Andrew Schorr:

As far as the sleep problem, which is where we started, when does that resolve itself or is that immediate?

Dr. Kristina Rosbe:

Well, it varies. Often parents notice an immediate difference but it can take several weeks until all the tissue has healed and the swelling has gone down before the final result is apparent. Over 90 to 95 percent of children will stop snoring after the surgery.

Andrew Schorr:

So for parents listening who are trying to say is this my kid and if it is, how quickly do I need to sort of go to a specialist such as you, maybe there will be a sleep study. I mean, in the scheme of things what would you recommend as far as a pace of getting to the bottom of it so your kid can go on with a happy healthy life?

Dr. Krstina Rosbe:

I think the most important things are is your child snoring, are they having pauses, do they seem like they're very restless and then do they seem cranky or not well rested during the day. If any of those things are happening, then I would recommend that a parent request an evaluation with a pediatric otolaryngologist. It doesn't have to be the next day, but probably within a few weeks. Generally within a few weeks or months if the diagnosis is made, you want to have the intervention.

Andrew Schorr:

Hopefully, within a week or two of recovery, you have a happy kid who is sleeping well, doing well in school, not cranky, not bed-wetting and you go on. You probably have other challenges, but at least not that one, right?

Dr. Kristina Rosbe:

Exactly.

Andrew Schorr:

One last thing just out of curiosity. If the child has the tonsils and adenoids out, does that make it less likely they'll have a sleep problem as an adult or is that a whole other issue?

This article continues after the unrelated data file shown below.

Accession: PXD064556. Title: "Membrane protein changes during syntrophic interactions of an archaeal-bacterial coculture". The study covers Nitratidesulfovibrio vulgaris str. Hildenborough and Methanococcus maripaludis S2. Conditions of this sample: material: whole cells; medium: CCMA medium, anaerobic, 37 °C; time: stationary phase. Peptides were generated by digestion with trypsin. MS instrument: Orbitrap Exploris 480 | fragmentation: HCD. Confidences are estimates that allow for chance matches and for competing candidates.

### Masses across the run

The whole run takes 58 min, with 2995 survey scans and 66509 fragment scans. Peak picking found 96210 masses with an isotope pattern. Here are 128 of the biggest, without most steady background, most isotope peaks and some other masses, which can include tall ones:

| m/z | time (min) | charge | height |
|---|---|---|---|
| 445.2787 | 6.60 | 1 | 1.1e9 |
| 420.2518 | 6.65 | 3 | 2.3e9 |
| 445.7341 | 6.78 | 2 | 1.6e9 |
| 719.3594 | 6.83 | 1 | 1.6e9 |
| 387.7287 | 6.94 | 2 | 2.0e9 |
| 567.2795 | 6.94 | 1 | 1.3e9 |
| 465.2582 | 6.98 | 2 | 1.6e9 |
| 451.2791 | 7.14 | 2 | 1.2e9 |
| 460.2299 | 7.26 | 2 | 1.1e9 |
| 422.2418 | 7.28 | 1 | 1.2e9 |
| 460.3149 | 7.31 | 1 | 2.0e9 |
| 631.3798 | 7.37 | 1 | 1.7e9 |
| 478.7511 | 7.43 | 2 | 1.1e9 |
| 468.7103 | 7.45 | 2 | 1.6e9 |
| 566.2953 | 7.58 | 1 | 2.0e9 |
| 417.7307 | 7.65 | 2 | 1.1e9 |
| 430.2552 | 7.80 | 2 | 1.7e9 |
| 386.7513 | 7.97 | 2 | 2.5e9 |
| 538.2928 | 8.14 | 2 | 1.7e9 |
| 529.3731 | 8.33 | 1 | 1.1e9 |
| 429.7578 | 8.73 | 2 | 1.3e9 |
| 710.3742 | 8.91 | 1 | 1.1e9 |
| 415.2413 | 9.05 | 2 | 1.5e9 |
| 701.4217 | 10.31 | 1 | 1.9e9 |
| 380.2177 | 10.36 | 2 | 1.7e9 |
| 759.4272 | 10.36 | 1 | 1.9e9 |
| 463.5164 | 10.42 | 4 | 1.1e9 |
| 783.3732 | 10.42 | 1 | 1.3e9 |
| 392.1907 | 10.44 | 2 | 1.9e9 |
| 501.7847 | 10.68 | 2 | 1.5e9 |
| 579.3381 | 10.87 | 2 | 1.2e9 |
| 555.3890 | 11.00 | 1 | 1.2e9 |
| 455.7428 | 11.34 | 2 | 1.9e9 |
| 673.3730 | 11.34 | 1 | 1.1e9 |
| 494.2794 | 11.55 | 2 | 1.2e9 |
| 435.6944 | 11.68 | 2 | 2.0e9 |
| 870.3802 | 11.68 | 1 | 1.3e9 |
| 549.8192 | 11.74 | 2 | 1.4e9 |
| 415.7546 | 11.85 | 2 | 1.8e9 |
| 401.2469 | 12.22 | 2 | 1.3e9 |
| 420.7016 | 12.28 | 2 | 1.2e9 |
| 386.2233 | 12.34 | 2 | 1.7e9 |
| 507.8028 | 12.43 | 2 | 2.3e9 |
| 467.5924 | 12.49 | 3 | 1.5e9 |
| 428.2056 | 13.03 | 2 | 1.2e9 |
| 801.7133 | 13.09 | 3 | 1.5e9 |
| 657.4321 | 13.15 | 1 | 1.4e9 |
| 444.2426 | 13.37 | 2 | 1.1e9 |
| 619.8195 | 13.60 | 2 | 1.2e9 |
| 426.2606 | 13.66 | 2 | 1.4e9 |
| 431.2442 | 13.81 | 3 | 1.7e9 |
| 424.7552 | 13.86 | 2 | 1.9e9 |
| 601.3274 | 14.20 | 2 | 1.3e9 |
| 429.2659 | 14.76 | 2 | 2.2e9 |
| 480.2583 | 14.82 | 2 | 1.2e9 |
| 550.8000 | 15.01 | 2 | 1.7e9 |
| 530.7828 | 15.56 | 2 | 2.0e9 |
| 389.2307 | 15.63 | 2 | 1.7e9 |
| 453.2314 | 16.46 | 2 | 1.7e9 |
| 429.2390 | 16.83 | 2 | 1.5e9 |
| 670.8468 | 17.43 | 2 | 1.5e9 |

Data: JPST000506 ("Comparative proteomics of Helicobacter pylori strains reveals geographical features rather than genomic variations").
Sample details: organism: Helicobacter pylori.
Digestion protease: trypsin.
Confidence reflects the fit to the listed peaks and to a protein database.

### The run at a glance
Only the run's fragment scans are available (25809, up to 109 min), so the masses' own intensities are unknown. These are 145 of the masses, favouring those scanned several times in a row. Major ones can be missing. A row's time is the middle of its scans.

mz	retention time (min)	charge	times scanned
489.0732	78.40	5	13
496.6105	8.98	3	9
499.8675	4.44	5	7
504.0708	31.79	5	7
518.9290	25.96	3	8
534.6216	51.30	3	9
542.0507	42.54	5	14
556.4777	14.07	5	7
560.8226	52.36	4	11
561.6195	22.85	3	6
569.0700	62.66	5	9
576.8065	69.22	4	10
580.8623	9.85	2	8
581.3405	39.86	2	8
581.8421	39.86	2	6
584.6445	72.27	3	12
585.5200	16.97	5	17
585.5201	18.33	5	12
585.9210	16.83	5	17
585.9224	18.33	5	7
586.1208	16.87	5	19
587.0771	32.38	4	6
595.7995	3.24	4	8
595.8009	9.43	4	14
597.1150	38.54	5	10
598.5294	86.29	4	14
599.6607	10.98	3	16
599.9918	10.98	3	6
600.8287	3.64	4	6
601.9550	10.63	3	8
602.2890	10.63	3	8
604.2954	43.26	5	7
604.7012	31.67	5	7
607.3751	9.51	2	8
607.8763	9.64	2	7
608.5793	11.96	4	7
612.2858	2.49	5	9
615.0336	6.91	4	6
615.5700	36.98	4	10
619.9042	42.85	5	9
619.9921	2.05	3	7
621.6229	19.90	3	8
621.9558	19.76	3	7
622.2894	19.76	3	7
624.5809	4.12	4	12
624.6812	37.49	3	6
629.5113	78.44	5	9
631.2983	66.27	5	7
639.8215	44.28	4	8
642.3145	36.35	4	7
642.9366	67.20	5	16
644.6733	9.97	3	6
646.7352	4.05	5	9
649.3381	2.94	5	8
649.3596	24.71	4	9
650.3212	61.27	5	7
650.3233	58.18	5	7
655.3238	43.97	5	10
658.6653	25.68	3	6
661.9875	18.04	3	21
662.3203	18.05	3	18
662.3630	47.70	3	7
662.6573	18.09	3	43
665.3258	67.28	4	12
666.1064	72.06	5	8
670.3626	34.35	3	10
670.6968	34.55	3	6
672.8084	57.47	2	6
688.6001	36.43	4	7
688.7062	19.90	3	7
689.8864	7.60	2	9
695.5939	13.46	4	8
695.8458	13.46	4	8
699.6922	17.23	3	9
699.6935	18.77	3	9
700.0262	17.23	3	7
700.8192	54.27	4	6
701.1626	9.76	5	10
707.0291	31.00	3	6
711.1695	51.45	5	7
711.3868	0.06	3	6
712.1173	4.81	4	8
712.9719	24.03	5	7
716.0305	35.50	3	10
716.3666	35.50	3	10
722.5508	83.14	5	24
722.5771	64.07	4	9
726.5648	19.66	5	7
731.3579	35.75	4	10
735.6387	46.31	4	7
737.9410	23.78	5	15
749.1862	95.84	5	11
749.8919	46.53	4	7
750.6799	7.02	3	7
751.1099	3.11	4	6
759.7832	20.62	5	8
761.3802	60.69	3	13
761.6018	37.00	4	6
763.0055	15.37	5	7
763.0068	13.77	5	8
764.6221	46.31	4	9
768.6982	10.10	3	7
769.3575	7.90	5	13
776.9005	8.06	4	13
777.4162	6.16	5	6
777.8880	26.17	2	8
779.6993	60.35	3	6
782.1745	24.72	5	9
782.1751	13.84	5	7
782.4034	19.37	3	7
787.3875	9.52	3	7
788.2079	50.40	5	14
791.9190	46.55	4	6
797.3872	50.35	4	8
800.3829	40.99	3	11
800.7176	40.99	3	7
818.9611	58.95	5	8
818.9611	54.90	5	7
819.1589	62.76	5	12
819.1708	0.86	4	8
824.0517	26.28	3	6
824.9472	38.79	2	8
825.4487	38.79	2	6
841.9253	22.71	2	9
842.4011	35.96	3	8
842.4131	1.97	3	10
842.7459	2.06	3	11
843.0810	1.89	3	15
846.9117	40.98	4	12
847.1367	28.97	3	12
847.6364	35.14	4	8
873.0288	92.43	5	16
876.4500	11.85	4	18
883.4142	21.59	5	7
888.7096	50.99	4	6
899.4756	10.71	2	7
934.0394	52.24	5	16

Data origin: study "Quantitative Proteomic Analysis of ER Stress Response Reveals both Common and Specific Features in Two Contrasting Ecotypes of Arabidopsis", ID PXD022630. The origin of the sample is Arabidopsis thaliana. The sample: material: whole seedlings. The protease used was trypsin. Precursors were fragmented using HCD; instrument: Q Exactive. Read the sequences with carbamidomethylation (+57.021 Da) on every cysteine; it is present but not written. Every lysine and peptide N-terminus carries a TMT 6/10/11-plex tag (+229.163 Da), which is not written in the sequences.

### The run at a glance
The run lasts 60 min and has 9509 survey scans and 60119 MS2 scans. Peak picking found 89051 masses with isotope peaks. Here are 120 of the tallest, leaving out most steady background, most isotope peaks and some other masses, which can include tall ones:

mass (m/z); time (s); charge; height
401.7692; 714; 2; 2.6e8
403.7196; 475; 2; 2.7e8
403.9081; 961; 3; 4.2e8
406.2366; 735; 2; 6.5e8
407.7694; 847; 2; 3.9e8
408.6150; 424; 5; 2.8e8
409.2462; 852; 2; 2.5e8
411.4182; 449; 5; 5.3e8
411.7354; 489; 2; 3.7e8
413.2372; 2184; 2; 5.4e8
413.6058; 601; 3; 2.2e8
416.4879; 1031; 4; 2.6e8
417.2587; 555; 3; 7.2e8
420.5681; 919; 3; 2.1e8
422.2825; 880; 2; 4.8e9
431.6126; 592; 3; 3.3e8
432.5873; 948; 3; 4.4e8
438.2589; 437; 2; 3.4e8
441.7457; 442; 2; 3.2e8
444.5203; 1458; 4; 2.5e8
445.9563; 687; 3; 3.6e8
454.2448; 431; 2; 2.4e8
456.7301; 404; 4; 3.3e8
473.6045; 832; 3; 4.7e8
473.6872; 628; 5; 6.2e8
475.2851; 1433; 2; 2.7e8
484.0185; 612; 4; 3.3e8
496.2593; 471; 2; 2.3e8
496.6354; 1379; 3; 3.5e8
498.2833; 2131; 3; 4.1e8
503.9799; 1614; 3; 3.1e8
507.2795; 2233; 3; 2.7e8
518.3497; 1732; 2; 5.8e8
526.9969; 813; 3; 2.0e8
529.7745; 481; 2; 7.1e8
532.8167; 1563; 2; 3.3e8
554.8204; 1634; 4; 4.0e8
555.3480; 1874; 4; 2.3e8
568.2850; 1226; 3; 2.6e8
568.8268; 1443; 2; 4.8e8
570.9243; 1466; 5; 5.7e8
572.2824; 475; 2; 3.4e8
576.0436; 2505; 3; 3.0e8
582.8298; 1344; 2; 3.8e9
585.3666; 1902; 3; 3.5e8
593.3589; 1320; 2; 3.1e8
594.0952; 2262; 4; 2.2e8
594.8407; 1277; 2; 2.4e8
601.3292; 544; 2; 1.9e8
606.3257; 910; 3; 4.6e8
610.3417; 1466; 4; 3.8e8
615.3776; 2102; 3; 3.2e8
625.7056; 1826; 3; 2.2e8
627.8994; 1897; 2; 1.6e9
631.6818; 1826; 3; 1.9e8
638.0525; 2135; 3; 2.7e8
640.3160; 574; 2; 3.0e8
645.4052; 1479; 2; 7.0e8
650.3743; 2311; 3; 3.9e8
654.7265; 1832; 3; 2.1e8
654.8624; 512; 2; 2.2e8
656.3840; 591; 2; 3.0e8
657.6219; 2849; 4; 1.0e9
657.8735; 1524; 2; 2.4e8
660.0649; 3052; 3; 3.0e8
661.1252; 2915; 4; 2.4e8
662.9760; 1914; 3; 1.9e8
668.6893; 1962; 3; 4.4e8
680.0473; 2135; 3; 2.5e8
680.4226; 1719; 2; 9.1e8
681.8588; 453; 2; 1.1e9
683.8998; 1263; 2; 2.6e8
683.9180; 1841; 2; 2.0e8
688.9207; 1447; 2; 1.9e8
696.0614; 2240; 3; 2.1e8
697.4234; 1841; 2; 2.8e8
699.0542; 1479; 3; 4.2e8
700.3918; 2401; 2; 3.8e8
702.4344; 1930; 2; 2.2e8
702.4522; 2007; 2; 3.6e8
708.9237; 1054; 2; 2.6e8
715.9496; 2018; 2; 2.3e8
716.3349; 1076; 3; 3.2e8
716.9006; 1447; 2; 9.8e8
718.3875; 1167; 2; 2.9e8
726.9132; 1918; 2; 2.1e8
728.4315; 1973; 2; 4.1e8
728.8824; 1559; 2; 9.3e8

Dr. Kristina Rosbe:

That's a good question. I don't think we know the answer to that.

Andrew Schorr:

Well, certainly we want the best for our kids. If I hear my kids snoring, I'll get the camera or smart phone, as you said, and bring it to the doctor and say what's going on. Dr. Kristina Rosbe, director of Pediatric Otolaryngology . . . so glad I can pronounce that . . . at UCSF Benioff Children's Hospital, thank you for helping us understand sleep problems in children and when tonsils and adenoids may be part of the problem. Thanks for being with us, doctor.

Dr. Kristina Rosbe:

Thank you.

Recorded February 2011

 

Reviewed by health care specialists at UCSF Benioff Children's Hospital.

This information is for educational purposes only and is not intended to replace the advice of your doctor or health care provider. We encourage you to discuss with your doctor any questions or concerns you may have.

Related Information

UCSF Clinics & Centers

Otolaryngology
1825 Fourth St., Fifth Floor, 5C
San Francisco, CA 94158
Phone: (415) 353-2757
Fax: (415) 353-2603

Sleep Disorders Center
1825 Fourth St., Sixth Floor
San Francisco, CA 94158
Appointments: (415) 353-7337
Office: (415) 476-2072
Fax: (415) 476-9278

Sleep Laboratory
1600 Divisadero St., Fifth Floor
San Francisco, CA 94115
Phone: (415) 353-1957
Fax: (415) 476-9278